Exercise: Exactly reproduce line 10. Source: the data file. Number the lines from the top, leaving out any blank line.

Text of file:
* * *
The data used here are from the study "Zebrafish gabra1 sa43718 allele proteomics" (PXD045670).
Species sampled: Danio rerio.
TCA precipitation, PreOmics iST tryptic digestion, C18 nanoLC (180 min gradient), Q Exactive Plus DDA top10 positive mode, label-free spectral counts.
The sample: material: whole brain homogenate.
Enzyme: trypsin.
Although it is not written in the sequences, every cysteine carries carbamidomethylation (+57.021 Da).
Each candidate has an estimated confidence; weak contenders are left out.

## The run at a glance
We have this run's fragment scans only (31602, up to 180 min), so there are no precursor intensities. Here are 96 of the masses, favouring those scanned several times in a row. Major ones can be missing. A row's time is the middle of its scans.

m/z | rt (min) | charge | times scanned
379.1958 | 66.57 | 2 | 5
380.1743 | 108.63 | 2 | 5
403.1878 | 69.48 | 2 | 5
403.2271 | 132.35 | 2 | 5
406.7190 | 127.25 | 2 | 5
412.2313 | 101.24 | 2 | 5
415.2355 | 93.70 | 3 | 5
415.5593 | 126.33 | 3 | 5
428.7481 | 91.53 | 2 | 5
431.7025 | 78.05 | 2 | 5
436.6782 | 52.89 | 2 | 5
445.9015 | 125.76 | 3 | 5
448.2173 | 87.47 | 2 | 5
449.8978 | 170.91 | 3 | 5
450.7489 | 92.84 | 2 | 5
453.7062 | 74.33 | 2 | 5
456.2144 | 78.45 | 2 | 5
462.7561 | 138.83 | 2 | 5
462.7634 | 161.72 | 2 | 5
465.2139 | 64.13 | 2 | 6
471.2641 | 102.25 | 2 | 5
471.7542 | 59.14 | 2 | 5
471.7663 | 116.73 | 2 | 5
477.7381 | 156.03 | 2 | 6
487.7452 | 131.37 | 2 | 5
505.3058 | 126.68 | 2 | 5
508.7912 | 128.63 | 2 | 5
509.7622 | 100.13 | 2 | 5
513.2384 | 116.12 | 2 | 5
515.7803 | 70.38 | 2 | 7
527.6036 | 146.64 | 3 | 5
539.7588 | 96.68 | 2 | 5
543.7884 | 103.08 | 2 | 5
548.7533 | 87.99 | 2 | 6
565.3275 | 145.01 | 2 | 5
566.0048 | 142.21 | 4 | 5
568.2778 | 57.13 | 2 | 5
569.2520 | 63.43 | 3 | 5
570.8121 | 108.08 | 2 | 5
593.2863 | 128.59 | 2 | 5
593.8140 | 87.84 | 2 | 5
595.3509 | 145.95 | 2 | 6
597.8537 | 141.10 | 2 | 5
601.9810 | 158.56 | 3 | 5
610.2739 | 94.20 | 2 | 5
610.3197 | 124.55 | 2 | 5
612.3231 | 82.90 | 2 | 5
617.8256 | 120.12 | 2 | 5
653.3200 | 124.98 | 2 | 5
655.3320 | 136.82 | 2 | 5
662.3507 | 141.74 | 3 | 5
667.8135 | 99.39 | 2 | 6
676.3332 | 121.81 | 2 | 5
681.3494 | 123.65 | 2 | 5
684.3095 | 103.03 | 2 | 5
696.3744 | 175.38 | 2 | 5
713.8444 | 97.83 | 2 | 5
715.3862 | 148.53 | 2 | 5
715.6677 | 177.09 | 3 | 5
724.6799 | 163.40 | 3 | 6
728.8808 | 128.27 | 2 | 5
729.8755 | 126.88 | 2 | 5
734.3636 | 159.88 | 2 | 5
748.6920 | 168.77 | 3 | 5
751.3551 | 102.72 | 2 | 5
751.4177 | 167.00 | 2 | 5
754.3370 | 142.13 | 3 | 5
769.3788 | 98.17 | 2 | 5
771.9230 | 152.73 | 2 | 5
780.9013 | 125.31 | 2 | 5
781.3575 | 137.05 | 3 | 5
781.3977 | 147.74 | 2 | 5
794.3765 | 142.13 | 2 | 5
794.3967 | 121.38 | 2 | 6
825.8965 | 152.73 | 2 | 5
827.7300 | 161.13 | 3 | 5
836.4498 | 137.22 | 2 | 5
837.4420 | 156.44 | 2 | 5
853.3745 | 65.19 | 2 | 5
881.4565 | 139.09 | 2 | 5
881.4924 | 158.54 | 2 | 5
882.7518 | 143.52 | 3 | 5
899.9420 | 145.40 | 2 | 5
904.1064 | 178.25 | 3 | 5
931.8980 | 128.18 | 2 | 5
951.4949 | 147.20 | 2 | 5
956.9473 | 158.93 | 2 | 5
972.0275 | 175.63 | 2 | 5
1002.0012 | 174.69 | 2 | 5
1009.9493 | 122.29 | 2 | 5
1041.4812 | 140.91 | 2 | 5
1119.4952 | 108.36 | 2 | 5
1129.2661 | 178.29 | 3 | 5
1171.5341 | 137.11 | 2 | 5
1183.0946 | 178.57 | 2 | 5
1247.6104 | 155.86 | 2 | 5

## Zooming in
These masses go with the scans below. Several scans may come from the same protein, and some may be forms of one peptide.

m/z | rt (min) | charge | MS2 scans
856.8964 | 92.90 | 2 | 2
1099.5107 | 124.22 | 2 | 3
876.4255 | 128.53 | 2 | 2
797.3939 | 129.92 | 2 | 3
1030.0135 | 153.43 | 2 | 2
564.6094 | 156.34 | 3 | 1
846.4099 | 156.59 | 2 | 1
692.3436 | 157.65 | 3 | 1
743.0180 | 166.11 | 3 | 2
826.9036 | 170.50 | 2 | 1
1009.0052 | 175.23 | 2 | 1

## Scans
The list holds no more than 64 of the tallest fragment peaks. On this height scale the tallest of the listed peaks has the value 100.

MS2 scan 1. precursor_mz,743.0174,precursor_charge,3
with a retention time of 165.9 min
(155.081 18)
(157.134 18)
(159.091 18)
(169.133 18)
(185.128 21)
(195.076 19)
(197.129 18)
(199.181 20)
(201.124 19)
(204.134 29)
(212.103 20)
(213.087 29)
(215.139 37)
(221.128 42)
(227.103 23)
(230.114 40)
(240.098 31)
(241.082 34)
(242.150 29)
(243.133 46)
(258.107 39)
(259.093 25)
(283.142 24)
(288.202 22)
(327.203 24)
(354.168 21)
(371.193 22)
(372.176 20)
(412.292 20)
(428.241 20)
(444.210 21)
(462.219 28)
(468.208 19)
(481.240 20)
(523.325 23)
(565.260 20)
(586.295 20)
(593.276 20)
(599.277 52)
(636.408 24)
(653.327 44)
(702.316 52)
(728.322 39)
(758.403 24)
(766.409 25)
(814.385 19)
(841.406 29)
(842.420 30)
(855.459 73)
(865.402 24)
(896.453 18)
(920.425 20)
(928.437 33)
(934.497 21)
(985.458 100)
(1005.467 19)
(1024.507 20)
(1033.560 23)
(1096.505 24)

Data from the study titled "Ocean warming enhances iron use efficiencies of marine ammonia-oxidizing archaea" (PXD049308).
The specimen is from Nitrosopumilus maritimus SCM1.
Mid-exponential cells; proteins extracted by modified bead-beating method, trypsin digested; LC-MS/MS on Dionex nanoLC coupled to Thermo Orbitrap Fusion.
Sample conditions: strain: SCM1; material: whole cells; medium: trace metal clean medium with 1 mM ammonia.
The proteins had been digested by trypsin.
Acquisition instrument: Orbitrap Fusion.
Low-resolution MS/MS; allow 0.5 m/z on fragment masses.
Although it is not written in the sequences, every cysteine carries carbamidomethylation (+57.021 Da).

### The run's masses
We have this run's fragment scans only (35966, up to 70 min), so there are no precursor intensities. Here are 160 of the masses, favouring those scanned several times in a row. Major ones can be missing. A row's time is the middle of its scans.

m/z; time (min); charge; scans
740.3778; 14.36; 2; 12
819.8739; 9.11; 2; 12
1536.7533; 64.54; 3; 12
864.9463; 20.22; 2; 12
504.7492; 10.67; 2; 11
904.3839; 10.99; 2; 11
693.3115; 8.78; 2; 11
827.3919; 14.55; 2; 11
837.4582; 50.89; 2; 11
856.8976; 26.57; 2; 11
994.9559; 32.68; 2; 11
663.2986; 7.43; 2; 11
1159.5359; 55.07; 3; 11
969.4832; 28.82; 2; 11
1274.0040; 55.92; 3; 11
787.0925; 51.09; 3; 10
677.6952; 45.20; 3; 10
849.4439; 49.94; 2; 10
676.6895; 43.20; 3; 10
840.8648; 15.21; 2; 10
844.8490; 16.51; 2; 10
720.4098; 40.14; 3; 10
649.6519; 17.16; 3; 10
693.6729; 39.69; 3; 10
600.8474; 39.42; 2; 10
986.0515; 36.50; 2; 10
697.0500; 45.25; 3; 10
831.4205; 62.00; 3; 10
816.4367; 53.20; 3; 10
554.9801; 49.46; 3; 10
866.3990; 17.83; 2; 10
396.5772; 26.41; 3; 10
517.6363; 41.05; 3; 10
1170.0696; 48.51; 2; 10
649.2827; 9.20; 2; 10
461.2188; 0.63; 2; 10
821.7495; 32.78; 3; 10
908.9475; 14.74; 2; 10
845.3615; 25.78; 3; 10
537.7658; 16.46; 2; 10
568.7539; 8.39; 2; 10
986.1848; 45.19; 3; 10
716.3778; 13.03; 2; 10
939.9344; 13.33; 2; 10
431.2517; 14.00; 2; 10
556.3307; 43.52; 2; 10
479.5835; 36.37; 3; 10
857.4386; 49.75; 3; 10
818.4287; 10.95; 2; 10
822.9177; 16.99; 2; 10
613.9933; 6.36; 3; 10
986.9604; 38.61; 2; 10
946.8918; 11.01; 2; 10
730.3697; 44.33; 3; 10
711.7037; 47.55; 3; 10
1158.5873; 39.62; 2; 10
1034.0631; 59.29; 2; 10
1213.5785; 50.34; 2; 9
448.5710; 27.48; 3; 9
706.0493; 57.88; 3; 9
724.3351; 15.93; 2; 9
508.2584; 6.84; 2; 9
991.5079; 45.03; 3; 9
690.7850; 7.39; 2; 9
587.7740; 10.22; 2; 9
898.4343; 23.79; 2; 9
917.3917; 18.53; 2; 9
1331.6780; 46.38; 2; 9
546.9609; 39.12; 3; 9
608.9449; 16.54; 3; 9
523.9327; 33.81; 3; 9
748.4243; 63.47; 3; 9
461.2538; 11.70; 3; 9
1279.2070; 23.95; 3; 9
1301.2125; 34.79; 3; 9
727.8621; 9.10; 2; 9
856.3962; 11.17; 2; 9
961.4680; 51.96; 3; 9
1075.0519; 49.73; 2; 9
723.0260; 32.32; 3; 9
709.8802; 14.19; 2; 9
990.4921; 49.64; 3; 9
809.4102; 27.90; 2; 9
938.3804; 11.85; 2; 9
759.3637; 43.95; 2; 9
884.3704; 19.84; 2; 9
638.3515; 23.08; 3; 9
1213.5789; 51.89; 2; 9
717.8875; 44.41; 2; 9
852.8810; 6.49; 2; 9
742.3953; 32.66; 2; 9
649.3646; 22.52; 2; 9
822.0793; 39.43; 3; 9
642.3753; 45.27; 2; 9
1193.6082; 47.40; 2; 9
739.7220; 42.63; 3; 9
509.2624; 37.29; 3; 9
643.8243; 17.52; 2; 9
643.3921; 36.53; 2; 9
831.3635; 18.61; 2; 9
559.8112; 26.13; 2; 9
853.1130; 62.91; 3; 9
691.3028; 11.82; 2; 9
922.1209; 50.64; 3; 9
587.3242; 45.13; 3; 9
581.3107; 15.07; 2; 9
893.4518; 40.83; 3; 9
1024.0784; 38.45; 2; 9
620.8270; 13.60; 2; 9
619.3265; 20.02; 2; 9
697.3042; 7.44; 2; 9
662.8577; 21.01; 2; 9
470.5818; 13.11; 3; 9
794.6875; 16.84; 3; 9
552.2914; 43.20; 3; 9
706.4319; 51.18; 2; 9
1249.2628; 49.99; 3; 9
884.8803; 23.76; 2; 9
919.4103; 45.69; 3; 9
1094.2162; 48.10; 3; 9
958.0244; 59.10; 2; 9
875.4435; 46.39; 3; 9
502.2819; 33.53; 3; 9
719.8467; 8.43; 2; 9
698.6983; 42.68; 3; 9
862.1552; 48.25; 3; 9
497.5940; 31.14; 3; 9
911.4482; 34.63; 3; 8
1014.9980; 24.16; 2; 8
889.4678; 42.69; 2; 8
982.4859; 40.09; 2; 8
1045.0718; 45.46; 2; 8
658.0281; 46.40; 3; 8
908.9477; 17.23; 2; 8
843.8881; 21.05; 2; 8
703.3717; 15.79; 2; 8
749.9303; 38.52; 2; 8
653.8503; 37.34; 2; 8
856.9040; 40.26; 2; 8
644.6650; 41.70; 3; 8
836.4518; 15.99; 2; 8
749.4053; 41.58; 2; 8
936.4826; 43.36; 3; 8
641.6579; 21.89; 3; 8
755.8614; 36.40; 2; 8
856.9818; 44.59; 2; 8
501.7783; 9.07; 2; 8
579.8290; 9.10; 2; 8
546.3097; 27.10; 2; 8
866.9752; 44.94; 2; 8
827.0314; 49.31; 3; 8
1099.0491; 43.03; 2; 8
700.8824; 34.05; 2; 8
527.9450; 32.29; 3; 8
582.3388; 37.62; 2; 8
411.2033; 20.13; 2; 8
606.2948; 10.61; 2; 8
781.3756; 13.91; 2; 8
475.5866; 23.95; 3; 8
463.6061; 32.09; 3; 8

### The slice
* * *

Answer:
m/z | rt (min) | charge | times scanned